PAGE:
Cutting down on database maintenance with automated tools
In a world reliant on giant databases, few recurring software maintenance tasks can cause as much headache for a developer as a new database schema. A database’s schema defines the name, type, format, and meaning of the data stored there. When the data needs for an organization or project change, their database needs to change to match them — and with it, every application that interacts with their database. This ripple effect can lead to days or weeks of downstream labor in rewriting and repairing existing software.
And schema changes are by no means rare. In four and a half years, Wikipedia logged over 170 schema versions. Each evolution caused up to 70% of software tests to fail, requiring major effort to revise their backend.
“In general, evolving database applications is extremely labor-intensive,” says Xinyu Wang, assistant professor of computer science and engineering at the University of Michigan. “This often accounts for 40-75% of the overall development cost.”
Wang is working to alleviate this headache with a new NSF-funded project, “Formal Methods for Evolving Database Applications.” His goal is to devise automated tools that can not only help reformat data to meet a new schema’s requirements, but even update the code that interacts with it.
The process of a schema change begins with the data itself. Schema changes can involve anything from new relationships between tables, additional columns, new conditional logic, all the way up to discarding the database’s structure for something completely new. Before they can do any transferring, developers need to understand the new schema and come up with a way to map existing data to the new format. They can then code up the data transformation and test it.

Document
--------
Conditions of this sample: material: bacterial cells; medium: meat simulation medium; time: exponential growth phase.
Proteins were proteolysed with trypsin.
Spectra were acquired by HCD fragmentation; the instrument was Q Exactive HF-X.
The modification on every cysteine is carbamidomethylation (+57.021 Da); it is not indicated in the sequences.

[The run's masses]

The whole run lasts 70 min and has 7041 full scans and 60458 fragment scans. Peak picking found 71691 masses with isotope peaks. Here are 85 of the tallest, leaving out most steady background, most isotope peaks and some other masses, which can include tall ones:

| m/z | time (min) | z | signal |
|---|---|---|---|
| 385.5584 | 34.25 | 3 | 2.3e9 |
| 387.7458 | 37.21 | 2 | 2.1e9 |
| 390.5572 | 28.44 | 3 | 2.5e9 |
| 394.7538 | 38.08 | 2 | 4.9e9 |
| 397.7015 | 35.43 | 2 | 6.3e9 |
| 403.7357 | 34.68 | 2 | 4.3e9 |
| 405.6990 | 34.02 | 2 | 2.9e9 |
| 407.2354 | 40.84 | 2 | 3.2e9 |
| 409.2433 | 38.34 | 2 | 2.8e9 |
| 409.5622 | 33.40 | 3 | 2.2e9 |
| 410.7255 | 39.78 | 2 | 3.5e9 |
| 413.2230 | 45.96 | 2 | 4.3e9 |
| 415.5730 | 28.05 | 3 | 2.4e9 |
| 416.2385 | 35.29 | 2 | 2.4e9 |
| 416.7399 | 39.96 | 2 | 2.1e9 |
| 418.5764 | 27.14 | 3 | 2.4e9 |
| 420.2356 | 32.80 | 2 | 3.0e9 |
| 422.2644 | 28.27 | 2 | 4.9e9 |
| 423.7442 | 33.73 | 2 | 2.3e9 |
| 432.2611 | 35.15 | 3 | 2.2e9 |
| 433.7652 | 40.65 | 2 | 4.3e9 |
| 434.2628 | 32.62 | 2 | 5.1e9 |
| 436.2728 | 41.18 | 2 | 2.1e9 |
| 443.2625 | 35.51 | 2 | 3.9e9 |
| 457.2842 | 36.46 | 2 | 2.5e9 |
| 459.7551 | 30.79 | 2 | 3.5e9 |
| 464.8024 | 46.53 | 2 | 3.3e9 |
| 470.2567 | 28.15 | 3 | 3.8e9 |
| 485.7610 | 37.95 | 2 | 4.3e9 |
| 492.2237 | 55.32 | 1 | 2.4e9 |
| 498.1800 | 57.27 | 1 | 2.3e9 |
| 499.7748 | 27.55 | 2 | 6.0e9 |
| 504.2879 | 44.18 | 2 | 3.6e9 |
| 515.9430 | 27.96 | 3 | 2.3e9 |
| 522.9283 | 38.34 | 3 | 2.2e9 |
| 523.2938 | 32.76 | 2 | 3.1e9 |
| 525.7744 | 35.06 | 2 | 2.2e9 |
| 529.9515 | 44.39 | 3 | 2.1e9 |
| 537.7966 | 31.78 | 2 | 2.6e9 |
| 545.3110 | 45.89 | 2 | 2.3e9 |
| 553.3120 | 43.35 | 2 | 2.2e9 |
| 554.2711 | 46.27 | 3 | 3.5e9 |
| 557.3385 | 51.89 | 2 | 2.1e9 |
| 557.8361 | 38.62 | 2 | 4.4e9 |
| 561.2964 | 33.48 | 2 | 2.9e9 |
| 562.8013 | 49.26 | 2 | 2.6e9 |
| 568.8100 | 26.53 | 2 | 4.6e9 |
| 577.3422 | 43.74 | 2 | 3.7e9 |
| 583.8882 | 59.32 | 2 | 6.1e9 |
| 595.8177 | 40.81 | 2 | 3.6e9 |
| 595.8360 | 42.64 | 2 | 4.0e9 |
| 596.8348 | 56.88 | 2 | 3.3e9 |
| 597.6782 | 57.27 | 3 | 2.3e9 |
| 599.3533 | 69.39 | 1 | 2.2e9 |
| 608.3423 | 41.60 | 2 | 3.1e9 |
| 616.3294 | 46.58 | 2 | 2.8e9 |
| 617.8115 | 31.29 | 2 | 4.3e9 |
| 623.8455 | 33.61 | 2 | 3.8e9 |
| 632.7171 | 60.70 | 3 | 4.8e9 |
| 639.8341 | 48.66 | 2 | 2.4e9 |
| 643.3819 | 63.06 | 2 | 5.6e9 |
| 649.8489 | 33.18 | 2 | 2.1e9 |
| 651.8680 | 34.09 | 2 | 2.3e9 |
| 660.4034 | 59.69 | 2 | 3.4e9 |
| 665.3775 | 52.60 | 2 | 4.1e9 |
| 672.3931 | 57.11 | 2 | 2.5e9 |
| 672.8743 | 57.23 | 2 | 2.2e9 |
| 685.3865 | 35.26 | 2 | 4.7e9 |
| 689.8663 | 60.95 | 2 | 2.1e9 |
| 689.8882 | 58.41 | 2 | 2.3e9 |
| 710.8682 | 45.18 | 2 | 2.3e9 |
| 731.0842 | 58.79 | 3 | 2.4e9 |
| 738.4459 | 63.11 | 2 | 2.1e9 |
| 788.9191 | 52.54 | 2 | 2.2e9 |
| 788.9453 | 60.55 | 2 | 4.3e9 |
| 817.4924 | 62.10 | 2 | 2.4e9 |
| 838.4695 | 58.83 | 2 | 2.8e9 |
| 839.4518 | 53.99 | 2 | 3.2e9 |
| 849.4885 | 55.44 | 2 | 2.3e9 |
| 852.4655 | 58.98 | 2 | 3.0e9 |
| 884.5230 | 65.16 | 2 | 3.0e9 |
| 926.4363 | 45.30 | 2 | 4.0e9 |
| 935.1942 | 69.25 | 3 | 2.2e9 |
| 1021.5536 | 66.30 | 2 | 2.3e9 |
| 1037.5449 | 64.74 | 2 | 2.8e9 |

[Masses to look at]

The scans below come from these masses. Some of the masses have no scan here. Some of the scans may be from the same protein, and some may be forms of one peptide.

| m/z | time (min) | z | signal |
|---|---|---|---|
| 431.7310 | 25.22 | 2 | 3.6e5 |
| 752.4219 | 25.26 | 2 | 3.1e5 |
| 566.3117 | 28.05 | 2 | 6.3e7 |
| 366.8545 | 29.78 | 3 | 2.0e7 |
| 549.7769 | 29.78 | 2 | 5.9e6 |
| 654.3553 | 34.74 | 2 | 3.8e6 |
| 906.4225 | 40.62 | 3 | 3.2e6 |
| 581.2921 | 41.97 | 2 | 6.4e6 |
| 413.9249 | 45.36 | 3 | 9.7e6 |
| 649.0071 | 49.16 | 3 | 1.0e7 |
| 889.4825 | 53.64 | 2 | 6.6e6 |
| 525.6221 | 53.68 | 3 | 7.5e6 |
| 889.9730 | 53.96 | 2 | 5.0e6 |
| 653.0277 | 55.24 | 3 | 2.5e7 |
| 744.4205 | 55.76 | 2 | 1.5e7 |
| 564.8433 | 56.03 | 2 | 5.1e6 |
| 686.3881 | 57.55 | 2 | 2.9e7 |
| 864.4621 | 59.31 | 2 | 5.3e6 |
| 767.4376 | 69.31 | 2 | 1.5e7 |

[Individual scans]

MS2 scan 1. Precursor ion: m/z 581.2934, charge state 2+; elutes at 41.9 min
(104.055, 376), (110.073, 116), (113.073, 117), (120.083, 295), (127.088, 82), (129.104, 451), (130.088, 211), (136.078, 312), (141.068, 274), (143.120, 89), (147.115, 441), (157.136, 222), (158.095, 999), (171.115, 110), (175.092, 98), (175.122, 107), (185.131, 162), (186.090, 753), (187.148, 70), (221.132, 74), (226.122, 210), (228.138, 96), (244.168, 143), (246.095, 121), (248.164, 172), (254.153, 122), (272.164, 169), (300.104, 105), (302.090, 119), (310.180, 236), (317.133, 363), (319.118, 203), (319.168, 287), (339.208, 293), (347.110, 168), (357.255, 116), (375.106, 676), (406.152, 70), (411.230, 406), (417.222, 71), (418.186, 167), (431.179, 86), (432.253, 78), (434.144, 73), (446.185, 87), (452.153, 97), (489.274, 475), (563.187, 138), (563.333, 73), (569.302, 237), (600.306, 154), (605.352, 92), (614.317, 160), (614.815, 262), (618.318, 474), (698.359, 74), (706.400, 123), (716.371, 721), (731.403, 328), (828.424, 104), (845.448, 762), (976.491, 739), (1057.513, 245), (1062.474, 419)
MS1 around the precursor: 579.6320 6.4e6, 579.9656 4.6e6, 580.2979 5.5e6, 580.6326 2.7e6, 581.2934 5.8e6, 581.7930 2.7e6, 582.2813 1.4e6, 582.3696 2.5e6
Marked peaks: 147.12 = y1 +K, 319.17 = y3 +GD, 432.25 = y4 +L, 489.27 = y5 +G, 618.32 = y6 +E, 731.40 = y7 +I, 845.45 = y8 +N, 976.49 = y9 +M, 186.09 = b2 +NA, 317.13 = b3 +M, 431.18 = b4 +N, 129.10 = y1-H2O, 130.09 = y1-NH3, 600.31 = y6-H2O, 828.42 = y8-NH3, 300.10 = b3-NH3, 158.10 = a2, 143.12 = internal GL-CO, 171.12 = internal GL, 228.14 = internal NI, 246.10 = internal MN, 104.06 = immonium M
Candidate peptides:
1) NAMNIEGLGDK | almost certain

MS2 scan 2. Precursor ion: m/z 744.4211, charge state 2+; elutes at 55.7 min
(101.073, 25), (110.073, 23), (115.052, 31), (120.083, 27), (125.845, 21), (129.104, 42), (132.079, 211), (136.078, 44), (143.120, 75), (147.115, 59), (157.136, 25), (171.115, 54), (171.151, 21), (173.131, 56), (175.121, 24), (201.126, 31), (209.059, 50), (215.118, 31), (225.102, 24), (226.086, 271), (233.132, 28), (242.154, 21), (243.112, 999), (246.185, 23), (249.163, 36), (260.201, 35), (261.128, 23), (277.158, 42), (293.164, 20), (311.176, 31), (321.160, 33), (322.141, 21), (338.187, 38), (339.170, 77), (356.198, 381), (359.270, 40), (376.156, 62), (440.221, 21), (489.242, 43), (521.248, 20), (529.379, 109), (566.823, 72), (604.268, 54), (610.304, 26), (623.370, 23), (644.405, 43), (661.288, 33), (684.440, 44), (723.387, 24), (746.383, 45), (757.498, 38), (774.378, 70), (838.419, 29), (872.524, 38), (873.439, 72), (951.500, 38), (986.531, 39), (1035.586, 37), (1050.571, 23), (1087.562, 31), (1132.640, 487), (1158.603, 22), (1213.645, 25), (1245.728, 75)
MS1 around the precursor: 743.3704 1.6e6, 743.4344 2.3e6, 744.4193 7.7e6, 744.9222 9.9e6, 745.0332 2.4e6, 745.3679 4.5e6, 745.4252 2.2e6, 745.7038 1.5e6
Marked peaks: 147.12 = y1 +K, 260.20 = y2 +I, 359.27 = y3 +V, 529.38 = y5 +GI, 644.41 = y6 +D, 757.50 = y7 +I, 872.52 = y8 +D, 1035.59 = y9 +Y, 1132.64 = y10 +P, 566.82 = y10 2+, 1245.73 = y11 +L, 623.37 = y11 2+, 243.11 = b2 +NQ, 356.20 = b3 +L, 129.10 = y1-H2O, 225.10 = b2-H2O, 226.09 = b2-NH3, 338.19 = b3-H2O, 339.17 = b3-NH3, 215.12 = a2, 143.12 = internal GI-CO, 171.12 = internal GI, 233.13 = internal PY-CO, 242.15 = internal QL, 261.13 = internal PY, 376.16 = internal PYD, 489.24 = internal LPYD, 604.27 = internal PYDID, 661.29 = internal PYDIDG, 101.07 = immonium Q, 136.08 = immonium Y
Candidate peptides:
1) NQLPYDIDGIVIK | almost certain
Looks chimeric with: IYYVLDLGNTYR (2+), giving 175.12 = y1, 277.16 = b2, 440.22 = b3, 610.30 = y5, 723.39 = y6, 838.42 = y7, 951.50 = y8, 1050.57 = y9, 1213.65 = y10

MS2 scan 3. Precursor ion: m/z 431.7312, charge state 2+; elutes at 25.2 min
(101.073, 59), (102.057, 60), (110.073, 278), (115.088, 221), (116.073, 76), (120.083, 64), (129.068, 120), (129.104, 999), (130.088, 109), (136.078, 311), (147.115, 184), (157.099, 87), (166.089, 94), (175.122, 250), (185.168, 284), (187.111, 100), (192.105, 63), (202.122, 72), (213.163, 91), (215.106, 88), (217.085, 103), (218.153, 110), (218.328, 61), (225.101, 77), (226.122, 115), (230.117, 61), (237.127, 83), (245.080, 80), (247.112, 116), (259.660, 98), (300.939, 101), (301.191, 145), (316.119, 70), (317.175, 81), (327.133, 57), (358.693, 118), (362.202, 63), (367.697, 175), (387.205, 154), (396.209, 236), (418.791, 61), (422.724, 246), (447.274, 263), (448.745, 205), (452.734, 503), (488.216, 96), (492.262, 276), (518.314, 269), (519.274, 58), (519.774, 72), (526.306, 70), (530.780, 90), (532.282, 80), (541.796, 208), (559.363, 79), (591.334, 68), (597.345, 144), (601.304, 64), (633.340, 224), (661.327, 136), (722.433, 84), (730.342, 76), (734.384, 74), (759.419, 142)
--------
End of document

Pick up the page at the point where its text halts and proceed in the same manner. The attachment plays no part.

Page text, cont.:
“But that’s not the end of the story,” Wang says.
The surrounding application code, which relies on the database’s old syntax, also has to be migrated. This includes any code meant to query the database or update it with new entries — which often means nearly everything. There may also be performance implications. It’s possible that naively converting the previous query to a new one under the new schema would make the query slower than ideal.
“You have to be careful about both the functional correctness as well as the performance aspect during the application migration process,” Wang explains.
Wang’s project aims to automate this entire pipeline using program synthesis and formal verification, which are methods of constructing a program that provably satisfies some formal specification. This technique has been used previously to prove software applications are safe to use without bugs, but database applications introduce new challenges.
“Data migration must respect the schema as well as other integrity constraints that the database must follow, which makes it hard.” says Wang. ” Database-backed applications consist of code written in both imperative languages (such as PHP) and declarative languages (like SQL), making them very difficult to migrate.”
To automate this process, Wang needs to be able to demonstrate that two programs operate equivalently, one on the old schema and one with the new. He can then verify when programs generated automatically match the specifications. He’s using a paradigm called counterexample-guided inductive synthesis (CEGIS), which involves searching through candidate programs and generating counterexamples to prove which don’t match the expected behavior. This gives a generator additional information it can use to construct better programs, dodging the errors of its predecessors.
“This significantly helps speed up the synthesis process, making it faster to find a target application that is equivalent,” Wang says. Along the way, he adds, using formal techniques can make the process less error-prone and help eliminate bugs.
Ultimately, this automation can turn a routine time and money sink into a much smoother process that impacts nearly every industry. The project is co-led by collaborators at the University of Texas at Austin, and was awarded a $725,000 grant as part of NSF’s Software and Hardware Foundations program.